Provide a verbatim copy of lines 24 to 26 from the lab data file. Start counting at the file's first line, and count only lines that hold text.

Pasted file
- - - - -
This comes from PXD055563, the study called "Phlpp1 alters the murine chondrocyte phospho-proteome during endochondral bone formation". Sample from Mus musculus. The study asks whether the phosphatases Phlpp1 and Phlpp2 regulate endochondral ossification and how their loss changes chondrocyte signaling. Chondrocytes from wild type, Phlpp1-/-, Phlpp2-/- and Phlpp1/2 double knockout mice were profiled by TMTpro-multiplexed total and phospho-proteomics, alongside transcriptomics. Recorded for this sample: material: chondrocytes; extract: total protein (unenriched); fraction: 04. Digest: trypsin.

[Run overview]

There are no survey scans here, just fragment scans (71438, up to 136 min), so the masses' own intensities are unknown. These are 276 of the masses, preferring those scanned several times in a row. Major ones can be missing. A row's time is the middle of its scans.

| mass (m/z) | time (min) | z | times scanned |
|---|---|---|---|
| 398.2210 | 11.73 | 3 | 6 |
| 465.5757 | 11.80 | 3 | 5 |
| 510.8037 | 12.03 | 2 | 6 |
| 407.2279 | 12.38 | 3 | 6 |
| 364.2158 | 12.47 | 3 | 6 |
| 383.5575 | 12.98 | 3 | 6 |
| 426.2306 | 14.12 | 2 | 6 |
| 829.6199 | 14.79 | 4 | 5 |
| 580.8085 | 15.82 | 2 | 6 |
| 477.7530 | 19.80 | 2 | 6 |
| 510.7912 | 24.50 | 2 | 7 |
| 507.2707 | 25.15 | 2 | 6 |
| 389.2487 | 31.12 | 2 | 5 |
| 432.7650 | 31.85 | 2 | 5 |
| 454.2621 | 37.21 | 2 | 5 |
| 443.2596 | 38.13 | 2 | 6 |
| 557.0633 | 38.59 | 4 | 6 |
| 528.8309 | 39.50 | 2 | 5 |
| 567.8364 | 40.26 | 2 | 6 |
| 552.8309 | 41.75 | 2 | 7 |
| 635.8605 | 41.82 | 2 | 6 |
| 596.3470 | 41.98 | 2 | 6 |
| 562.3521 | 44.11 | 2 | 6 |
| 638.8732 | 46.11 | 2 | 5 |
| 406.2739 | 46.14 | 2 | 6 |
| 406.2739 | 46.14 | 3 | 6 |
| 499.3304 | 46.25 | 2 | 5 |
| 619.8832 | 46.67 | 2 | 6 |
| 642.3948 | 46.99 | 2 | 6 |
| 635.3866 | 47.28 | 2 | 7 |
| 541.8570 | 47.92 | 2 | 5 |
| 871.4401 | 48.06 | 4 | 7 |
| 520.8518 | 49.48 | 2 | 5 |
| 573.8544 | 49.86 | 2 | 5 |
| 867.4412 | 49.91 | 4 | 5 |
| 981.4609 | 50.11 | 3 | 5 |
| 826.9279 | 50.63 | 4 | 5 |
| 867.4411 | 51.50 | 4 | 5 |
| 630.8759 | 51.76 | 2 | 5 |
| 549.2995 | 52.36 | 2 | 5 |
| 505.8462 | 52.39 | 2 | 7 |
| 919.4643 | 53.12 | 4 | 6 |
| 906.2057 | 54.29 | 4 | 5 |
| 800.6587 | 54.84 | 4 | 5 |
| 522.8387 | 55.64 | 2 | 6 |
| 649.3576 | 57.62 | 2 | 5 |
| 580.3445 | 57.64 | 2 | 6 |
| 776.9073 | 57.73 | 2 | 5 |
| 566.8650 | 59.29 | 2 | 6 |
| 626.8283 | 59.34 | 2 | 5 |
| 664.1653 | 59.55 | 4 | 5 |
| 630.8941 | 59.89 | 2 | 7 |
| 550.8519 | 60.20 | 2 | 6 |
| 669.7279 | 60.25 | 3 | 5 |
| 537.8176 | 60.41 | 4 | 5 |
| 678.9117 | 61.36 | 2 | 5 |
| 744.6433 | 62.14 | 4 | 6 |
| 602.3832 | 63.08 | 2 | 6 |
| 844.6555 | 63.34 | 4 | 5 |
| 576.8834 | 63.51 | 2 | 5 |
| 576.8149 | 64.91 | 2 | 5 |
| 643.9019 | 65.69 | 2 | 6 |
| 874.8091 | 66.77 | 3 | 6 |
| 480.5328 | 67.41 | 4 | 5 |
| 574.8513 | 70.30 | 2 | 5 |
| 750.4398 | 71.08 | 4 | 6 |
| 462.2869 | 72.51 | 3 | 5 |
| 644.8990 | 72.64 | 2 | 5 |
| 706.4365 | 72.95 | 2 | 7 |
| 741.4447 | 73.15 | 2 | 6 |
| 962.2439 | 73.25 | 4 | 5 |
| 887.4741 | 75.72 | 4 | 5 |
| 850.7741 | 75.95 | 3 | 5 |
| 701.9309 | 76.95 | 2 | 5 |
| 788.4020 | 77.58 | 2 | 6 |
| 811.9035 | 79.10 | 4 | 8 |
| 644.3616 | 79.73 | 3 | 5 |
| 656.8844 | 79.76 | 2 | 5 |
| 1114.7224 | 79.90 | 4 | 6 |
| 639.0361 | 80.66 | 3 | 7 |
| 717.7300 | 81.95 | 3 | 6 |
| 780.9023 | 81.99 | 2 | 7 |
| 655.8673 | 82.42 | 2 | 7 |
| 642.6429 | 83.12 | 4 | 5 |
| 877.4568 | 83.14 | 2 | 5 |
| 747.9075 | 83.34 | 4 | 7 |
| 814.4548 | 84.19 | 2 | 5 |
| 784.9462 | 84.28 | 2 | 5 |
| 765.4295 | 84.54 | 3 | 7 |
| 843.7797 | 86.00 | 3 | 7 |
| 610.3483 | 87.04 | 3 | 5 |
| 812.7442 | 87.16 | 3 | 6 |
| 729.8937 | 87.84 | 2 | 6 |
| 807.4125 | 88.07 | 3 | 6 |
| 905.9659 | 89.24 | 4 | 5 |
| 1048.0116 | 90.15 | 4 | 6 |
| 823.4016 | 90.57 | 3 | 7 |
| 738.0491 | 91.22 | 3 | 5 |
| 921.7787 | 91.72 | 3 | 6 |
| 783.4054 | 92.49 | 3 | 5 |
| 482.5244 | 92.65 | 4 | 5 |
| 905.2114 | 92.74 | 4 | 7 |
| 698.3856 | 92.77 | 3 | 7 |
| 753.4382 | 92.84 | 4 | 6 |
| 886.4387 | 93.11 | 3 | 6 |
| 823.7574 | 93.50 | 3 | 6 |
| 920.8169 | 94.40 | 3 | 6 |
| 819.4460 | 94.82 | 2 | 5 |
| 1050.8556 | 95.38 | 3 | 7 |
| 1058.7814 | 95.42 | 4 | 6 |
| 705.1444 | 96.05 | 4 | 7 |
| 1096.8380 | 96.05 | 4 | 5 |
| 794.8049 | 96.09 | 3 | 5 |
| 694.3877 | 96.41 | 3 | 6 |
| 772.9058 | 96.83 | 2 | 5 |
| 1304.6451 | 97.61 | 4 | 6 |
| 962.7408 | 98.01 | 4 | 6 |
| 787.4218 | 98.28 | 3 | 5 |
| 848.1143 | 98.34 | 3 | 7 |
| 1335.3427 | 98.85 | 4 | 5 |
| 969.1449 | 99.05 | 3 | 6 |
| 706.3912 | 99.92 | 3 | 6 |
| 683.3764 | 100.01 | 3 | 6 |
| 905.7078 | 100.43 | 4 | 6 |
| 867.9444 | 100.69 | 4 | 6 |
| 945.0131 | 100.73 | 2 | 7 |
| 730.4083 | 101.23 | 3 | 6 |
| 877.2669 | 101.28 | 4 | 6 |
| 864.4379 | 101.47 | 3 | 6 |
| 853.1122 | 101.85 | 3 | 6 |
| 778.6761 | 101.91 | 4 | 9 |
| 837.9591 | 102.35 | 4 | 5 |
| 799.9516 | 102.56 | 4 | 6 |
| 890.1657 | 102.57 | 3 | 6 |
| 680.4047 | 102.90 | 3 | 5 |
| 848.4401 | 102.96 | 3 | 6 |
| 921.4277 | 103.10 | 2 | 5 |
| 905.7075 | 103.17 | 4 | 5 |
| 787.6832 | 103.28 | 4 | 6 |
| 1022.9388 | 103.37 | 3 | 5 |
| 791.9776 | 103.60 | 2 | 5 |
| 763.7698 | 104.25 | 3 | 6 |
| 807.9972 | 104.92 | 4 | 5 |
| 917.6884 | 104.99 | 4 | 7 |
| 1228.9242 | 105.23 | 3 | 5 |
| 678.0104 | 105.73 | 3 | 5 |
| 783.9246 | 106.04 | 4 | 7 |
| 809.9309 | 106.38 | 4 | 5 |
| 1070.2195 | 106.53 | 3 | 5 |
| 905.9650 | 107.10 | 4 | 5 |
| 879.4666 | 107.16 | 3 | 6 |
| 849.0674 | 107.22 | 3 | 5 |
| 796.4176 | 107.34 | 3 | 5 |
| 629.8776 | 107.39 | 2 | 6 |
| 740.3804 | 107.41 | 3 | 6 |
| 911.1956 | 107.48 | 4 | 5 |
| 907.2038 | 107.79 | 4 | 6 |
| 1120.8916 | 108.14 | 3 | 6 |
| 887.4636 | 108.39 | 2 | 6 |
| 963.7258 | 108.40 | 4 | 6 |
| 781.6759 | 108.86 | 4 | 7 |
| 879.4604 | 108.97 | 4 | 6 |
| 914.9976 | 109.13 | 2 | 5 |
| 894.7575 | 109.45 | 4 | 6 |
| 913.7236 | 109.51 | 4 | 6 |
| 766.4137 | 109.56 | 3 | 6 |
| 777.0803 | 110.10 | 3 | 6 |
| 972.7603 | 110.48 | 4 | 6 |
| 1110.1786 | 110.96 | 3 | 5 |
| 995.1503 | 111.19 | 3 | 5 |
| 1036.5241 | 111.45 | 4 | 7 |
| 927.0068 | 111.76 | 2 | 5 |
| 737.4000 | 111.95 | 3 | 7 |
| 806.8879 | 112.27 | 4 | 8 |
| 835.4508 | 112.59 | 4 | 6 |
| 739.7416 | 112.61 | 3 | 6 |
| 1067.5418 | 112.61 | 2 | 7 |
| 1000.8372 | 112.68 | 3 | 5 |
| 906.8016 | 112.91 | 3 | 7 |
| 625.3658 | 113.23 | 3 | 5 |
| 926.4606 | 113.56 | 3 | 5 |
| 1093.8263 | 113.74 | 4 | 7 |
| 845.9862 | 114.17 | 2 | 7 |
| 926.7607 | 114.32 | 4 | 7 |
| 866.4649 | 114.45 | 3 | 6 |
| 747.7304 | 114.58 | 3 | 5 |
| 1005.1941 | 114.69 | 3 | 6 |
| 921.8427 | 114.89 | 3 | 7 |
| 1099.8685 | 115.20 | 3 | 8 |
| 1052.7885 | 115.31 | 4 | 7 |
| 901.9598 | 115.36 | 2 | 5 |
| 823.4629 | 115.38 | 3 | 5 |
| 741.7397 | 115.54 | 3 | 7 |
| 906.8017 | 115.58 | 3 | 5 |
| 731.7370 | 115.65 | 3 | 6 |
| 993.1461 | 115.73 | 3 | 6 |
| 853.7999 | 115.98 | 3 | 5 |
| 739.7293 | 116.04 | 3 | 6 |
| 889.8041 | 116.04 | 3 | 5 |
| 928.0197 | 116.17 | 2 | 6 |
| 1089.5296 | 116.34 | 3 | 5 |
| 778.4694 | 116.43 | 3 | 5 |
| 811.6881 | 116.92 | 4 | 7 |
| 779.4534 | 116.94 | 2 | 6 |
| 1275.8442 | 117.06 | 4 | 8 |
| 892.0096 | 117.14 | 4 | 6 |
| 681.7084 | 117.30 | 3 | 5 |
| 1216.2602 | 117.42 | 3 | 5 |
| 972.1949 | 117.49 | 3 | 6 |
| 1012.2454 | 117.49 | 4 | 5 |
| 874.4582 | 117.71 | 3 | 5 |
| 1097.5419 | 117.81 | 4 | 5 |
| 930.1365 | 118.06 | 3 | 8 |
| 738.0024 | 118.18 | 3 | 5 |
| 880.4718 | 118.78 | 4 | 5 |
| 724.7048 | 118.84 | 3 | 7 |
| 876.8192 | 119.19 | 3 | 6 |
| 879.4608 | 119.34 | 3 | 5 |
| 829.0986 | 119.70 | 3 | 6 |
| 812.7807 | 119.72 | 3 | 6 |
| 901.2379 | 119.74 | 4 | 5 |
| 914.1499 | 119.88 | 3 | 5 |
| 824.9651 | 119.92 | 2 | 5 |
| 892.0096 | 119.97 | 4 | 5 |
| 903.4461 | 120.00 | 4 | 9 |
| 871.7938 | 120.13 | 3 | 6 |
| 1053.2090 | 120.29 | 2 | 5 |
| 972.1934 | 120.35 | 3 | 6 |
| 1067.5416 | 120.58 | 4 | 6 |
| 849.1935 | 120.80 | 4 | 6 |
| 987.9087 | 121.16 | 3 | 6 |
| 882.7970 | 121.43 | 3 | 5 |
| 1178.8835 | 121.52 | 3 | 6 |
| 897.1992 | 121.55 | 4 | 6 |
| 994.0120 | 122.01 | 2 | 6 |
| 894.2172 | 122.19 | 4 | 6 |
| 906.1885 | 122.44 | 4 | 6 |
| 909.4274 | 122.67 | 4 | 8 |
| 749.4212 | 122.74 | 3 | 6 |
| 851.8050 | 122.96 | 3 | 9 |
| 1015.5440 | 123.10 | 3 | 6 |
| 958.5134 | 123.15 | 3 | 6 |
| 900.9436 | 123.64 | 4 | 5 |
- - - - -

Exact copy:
| 567.8364 | 40.26 | 2 | 6 |
| 552.8309 | 41.75 | 2 | 7 |
| 635.8605 | 41.82 | 2 | 6 |